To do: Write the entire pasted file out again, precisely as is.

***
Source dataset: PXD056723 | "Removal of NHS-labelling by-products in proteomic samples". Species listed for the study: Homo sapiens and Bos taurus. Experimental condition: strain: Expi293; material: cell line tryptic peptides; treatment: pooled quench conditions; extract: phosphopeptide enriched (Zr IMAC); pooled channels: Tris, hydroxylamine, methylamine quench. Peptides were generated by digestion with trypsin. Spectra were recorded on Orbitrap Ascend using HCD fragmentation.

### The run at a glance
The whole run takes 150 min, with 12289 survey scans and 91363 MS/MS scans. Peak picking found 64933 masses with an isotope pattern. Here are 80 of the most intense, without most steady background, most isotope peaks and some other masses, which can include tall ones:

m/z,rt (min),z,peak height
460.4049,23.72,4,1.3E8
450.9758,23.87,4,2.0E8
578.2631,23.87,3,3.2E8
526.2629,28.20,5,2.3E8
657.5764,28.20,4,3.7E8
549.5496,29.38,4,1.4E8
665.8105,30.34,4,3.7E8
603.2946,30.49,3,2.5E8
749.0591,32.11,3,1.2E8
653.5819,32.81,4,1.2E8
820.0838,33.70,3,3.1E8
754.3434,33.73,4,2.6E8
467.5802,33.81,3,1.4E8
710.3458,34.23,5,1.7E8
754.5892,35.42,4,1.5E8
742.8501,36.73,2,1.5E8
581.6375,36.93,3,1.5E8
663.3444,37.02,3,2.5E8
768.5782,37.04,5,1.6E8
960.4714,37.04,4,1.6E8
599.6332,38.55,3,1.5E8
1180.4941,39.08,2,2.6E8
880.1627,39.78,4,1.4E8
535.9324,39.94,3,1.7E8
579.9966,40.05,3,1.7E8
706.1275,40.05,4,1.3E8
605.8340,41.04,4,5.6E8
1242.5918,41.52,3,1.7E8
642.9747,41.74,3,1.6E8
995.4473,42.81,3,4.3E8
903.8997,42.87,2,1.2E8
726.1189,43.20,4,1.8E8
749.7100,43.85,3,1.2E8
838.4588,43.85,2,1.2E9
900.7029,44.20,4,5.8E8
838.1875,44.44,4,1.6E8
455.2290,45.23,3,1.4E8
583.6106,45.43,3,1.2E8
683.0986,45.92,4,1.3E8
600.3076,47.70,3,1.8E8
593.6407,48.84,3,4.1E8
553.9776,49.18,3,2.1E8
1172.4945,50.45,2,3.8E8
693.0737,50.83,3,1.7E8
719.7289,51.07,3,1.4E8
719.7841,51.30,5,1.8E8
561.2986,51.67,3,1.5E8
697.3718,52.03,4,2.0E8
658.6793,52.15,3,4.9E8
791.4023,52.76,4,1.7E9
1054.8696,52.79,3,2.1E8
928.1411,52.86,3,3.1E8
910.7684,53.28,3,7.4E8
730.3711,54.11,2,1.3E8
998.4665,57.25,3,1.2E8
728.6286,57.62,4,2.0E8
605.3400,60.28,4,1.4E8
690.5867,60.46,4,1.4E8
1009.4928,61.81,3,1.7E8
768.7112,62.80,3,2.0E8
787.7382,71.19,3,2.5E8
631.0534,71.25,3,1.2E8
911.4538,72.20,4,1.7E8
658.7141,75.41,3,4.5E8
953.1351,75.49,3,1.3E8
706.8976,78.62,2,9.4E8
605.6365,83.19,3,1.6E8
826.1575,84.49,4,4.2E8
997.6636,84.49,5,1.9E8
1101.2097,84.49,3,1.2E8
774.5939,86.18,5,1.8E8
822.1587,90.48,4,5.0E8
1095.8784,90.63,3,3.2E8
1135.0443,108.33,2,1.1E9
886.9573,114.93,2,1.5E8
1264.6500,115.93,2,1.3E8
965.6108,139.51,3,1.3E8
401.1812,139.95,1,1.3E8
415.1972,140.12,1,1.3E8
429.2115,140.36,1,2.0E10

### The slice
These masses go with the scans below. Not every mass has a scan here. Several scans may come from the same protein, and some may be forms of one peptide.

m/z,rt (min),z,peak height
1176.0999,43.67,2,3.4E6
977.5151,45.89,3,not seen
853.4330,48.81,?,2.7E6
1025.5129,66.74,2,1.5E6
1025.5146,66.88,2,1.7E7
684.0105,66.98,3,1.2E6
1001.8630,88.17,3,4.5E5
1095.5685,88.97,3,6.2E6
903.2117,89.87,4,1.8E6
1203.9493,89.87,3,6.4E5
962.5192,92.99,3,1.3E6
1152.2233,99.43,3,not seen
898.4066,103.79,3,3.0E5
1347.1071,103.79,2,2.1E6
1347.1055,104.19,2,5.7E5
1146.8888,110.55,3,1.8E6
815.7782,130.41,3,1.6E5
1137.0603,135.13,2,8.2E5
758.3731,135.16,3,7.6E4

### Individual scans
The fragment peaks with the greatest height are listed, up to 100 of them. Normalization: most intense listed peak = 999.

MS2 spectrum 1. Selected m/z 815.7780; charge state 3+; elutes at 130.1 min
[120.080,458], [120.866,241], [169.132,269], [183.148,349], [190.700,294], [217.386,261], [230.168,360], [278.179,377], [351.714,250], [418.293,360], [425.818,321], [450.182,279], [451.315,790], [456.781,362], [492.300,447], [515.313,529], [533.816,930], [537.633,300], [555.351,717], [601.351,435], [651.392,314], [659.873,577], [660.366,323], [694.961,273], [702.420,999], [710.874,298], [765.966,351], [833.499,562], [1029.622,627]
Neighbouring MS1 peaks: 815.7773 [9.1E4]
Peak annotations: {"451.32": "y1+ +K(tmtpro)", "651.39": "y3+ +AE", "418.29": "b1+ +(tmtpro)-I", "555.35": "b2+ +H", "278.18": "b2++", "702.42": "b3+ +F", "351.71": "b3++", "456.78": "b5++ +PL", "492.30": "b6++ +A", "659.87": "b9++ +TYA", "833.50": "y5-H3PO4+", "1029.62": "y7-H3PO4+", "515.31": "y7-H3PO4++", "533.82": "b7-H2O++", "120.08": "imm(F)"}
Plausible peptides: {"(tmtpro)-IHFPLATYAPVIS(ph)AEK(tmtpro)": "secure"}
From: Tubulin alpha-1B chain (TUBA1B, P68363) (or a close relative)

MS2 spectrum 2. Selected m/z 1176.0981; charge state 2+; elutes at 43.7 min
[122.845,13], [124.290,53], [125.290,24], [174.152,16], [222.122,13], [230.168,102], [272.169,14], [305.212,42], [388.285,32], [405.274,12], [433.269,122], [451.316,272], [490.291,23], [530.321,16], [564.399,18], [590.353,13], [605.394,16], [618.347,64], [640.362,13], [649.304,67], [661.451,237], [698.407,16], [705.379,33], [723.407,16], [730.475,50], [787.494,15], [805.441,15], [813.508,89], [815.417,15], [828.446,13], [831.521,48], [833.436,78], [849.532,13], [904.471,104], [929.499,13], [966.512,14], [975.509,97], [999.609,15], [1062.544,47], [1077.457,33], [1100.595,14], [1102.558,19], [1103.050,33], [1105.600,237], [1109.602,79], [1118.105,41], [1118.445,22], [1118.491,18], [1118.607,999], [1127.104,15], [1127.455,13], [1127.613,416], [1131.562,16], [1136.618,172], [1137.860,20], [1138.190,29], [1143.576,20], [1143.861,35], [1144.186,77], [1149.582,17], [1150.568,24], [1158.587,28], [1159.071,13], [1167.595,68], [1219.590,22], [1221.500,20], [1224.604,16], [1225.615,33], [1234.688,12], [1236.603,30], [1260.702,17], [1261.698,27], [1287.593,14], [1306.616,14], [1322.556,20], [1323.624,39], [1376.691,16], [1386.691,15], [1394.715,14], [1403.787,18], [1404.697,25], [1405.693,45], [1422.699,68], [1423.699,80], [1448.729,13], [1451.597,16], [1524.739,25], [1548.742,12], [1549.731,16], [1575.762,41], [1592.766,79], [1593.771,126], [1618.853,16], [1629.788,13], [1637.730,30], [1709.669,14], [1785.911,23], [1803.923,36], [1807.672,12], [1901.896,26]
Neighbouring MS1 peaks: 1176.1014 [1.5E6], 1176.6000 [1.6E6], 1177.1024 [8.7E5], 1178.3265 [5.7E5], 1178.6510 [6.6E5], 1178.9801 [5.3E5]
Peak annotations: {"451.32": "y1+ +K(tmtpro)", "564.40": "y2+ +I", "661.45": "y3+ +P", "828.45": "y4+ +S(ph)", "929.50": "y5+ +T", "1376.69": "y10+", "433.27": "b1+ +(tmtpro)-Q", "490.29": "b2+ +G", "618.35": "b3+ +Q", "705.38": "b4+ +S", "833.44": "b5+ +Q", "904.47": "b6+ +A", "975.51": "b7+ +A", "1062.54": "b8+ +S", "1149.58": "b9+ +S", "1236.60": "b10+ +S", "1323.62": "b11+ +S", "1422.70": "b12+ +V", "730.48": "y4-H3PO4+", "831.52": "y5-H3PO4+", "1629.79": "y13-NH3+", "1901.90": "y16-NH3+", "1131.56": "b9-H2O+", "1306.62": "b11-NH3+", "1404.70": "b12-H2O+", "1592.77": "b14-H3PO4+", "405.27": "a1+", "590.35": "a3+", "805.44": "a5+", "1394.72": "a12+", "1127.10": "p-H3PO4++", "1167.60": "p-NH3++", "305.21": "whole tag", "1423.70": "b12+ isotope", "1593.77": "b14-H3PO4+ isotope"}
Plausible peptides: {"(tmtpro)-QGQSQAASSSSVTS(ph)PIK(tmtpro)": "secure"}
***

Source dataset: PXD056723 | "Removal of NHS-labelling by-products in proteomic samples". Species listed for the study: Homo sapiens and Bos taurus. Experimental condition: strain: Expi293; material: cell line tryptic peptides; treatment: pooled quench conditions; extract: phosphopeptide enriched (Zr IMAC); pooled channels: Tris, hydroxylamine, methylamine quench. Peptides were generated by digestion with trypsin. Spectra were recorded on Orbitrap Ascend using HCD fragmentation.

### The run at a glance
The whole run takes 150 min, with 12289 survey scans and 91363 MS/MS scans. Peak picking found 64933 masses with an isotope pattern. Here are 80 of the most intense, without most steady background, most isotope peaks and some other masses, which can include tall ones:

m/z,rt (min),z,peak height
460.4049,23.72,4,1.3E8
450.9758,23.87,4,2.0E8
578.2631,23.87,3,3.2E8
526.2629,28.20,5,2.3E8
657.5764,28.20,4,3.7E8
549.5496,29.38,4,1.4E8
665.8105,30.34,4,3.7E8
603.2946,30.49,3,2.5E8
749.0591,32.11,3,1.2E8
653.5819,32.81,4,1.2E8
820.0838,33.70,3,3.1E8
754.3434,33.73,4,2.6E8
467.5802,33.81,3,1.4E8
710.3458,34.23,5,1.7E8
754.5892,35.42,4,1.5E8
742.8501,36.73,2,1.5E8
581.6375,36.93,3,1.5E8
663.3444,37.02,3,2.5E8
768.5782,37.04,5,1.6E8
960.4714,37.04,4,1.6E8
599.6332,38.55,3,1.5E8
1180.4941,39.08,2,2.6E8
880.1627,39.78,4,1.4E8
535.9324,39.94,3,1.7E8
579.9966,40.05,3,1.7E8
706.1275,40.05,4,1.3E8
605.8340,41.04,4,5.6E8
1242.5918,41.52,3,1.7E8
642.9747,41.74,3,1.6E8
995.4473,42.81,3,4.3E8
903.8997,42.87,2,1.2E8
726.1189,43.20,4,1.8E8
749.7100,43.85,3,1.2E8
838.4588,43.85,2,1.2E9
900.7029,44.20,4,5.8E8
838.1875,44.44,4,1.6E8
455.2290,45.23,3,1.4E8
583.6106,45.43,3,1.2E8
683.0986,45.92,4,1.3E8
600.3076,47.70,3,1.8E8
593.6407,48.84,3,4.1E8
553.9776,49.18,3,2.1E8
1172.4945,50.45,2,3.8E8
693.0737,50.83,3,1.7E8
719.7289,51.07,3,1.4E8
719.7841,51.30,5,1.8E8
561.2986,51.67,3,1.5E8
697.3718,52.03,4,2.0E8
658.6793,52.15,3,4.9E8
791.4023,52.76,4,1.7E9
1054.8696,52.79,3,2.1E8
928.1411,52.86,3,3.1E8
910.7684,53.28,3,7.4E8
730.3711,54.11,2,1.3E8
998.4665,57.25,3,1.2E8
728.6286,57.62,4,2.0E8
605.3400,60.28,4,1.4E8
690.5867,60.46,4,1.4E8
1009.4928,61.81,3,1.7E8
768.7112,62.80,3,2.0E8
787.7382,71.19,3,2.5E8
631.0534,71.25,3,1.2E8
911.4538,72.20,4,1.7E8
658.7141,75.41,3,4.5E8
953.1351,75.49,3,1.3E8
706.8976,78.62,2,9.4E8
605.6365,83.19,3,1.6E8
826.1575,84.49,4,4.2E8
997.6636,84.49,5,1.9E8
1101.2097,84.49,3,1.2E8
774.5939,86.18,5,1.8E8
822.1587,90.48,4,5.0E8
1095.8784,90.63,3,3.2E8
1135.0443,108.33,2,1.1E9
886.9573,114.93,2,1.5E8
1264.6500,115.93,2,1.3E8
965.6108,139.51,3,1.3E8
401.1812,139.95,1,1.3E8
415.1972,140.12,1,1.3E8
429.2115,140.36,1,2.0E10

### The slice
These masses go with the scans below. Not every mass has a scan here. Several scans may come from the same protein, and some may be forms of one peptide.

m/z,rt (min),z,peak height
1176.0999,43.67,2,3.4E6
977.5151,45.89,3,not seen
853.4330,48.81,?,2.7E6
1025.5129,66.74,2,1.5E6
1025.5146,66.88,2,1.7E7
684.0105,66.98,3,1.2E6
1001.8630,88.17,3,4.5E5
1095.5685,88.97,3,6.2E6
903.2117,89.87,4,1.8E6
1203.9493,89.87,3,6.4E5
962.5192,92.99,3,1.3E6
1152.2233,99.43,3,not seen
898.4066,103.79,3,3.0E5
1347.1071,103.79,2,2.1E6
1347.1055,104.19,2,5.7E5
1146.8888,110.55,3,1.8E6
815.7782,130.41,3,1.6E5
1137.0603,135.13,2,8.2E5
758.3731,135.16,3,7.6E4

### Individual scans
The fragment peaks with the greatest height are listed, up to 100 of them. Normalization: most intense listed peak = 999.

MS2 spectrum 1. Selected m/z 815.7780; charge state 3+; elutes at 130.1 min
[120.080,458], [120.866,241], [169.132,269], [183.148,349], [190.700,294], [217.386,261], [230.168,360], [278.179,377], [351.714,250], [418.293,360], [425.818,321], [450.182,279], [451.315,790], [456.781,362], [492.300,447], [515.313,529], [533.816,930], [537.633,300], [555.351,717], [601.351,435], [651.392,314], [659.873,577], [660.366,323], [694.961,273], [702.420,999], [710.874,298], [765.966,351], [833.499,562], [1029.622,627]
Neighbouring MS1 peaks: 815.7773 [9.1E4]
Peak annotations: {"451.32": "y1+ +K(tmtpro)", "651.39": "y3+ +AE", "418.29": "b1+ +(tmtpro)-I", "555.35": "b2+ +H", "278.18": "b2++", "702.42": "b3+ +F", "351.71": "b3++", "456.78": "b5++ +PL", "492.30": "b6++ +A", "659.87": "b9++ +TYA", "833.50": "y5-H3PO4+", "1029.62": "y7-H3PO4+", "515.31": "y7-H3PO4++", "533.82": "b7-H2O++", "120.08": "imm(F)"}
Plausible peptides: {"(tmtpro)-IHFPLATYAPVIS(ph)AEK(tmtpro)": "secure"}
From: Tubulin alpha-1B chain (TUBA1B, P68363) (or a close relative)

MS2 spectrum 2. Selected m/z 1176.0981; charge state 2+; elutes at 43.7 min
[122.845,13], [124.290,53], [125.290,24], [174.152,16], [222.122,13], [230.168,102], [272.169,14], [305.212,42], [388.285,32], [405.274,12], [433.269,122], [451.316,272], [490.291,23], [530.321,16], [564.399,18], [590.353,13], [605.394,16], [618.347,64], [640.362,13], [649.304,67], [661.451,237], [698.407,16], [705.379,33], [723.407,16], [730.475,50], [787.494,15], [805.441,15], [813.508,89], [815.417,15], [828.446,13], [831.521,48], [833.436,78], [849.532,13], [904.471,104], [929.499,13], [966.512,14], [975.509,97], [999.609,15], [1062.544,47], [1077.457,33], [1100.595,14], [1102.558,19], [1103.050,33], [1105.600,237], [1109.602,79], [1118.105,41], [1118.445,22], [1118.491,18], [1118.607,999], [1127.104,15], [1127.455,13], [1127.613,416], [1131.562,16], [1136.618,172], [1137.860,20], [1138.190,29], [1143.576,20], [1143.861,35], [1144.186,77], [1149.582,17], [1150.568,24], [1158.587,28], [1159.071,13], [1167.595,68], [1219.590,22], [1221.500,20], [1224.604,16], [1225.615,33], [1234.688,12], [1236.603,30], [1260.702,17], [1261.698,27], [1287.593,14], [1306.616,14], [1322.556,20], [1323.624,39], [1376.691,16], [1386.691,15], [1394.715,14], [1403.787,18], [1404.697,25], [1405.693,45], [1422.699,68], [1423.699,80], [1448.729,13], [1451.597,16], [1524.739,25], [1548.742,12], [1549.731,16], [1575.762,41], [1592.766,79], [1593.771,126], [1618.853,16], [1629.788,13], [1637.730,30], [1709.669,14], [1785.911,23], [1803.923,36], [1807.672,12], [1901.896,26]
Neighbouring MS1 peaks: 1176.1014 [1.5E6], 1176.6000 [1.6E6], 1177.1024 [8.7E5], 1178.3265 [5.7E5], 1178.6510 [6.6E5], 1178.9801 [5.3E5]
Peak annotations: {"451.32": "y1+ +K(tmtpro)", "564.40": "y2+ +I", "661.45": "y3+ +P", "828.45": "y4+ +S(ph)", "929.50": "y5+ +T", "1376.69": "y10+", "433.27": "b1+ +(tmtpro)-Q", "490.29": "b2+ +G", "618.35": "b3+ +Q", "705.38": "b4+ +S", "833.44": "b5+ +Q", "904.47": "b6+ +A", "975.51": "b7+ +A", "1062.54": "b8+ +S", "1149.58": "b9+ +S", "1236.60": "b10+ +S", "1323.62": "b11+ +S", "1422.70": "b12+ +V", "730.48": "y4-H3PO4+", "831.52": "y5-H3PO4+", "1629.79": "y13-NH3+", "1901.90": "y16-NH3+", "1131.56": "b9-H2O+", "1306.62": "b11-NH3+", "1404.70": "b12-H2O+", "1592.77": "b14-H3PO4+", "405.27": "a1+", "590.35": "a3+", "805.44": "a5+", "1394.72": "a12+", "1127.10": "p-H3PO4++", "1167.60": "p-NH3++", "305.21": "whole tag", "1423.70": "b12+ isotope", "1593.77": "b14-H3PO4+ isotope"}
Plausible peptides: {"(tmtpro)-QGQSQAASSSSVTS(ph)PIK(tmtpro)": "secure"}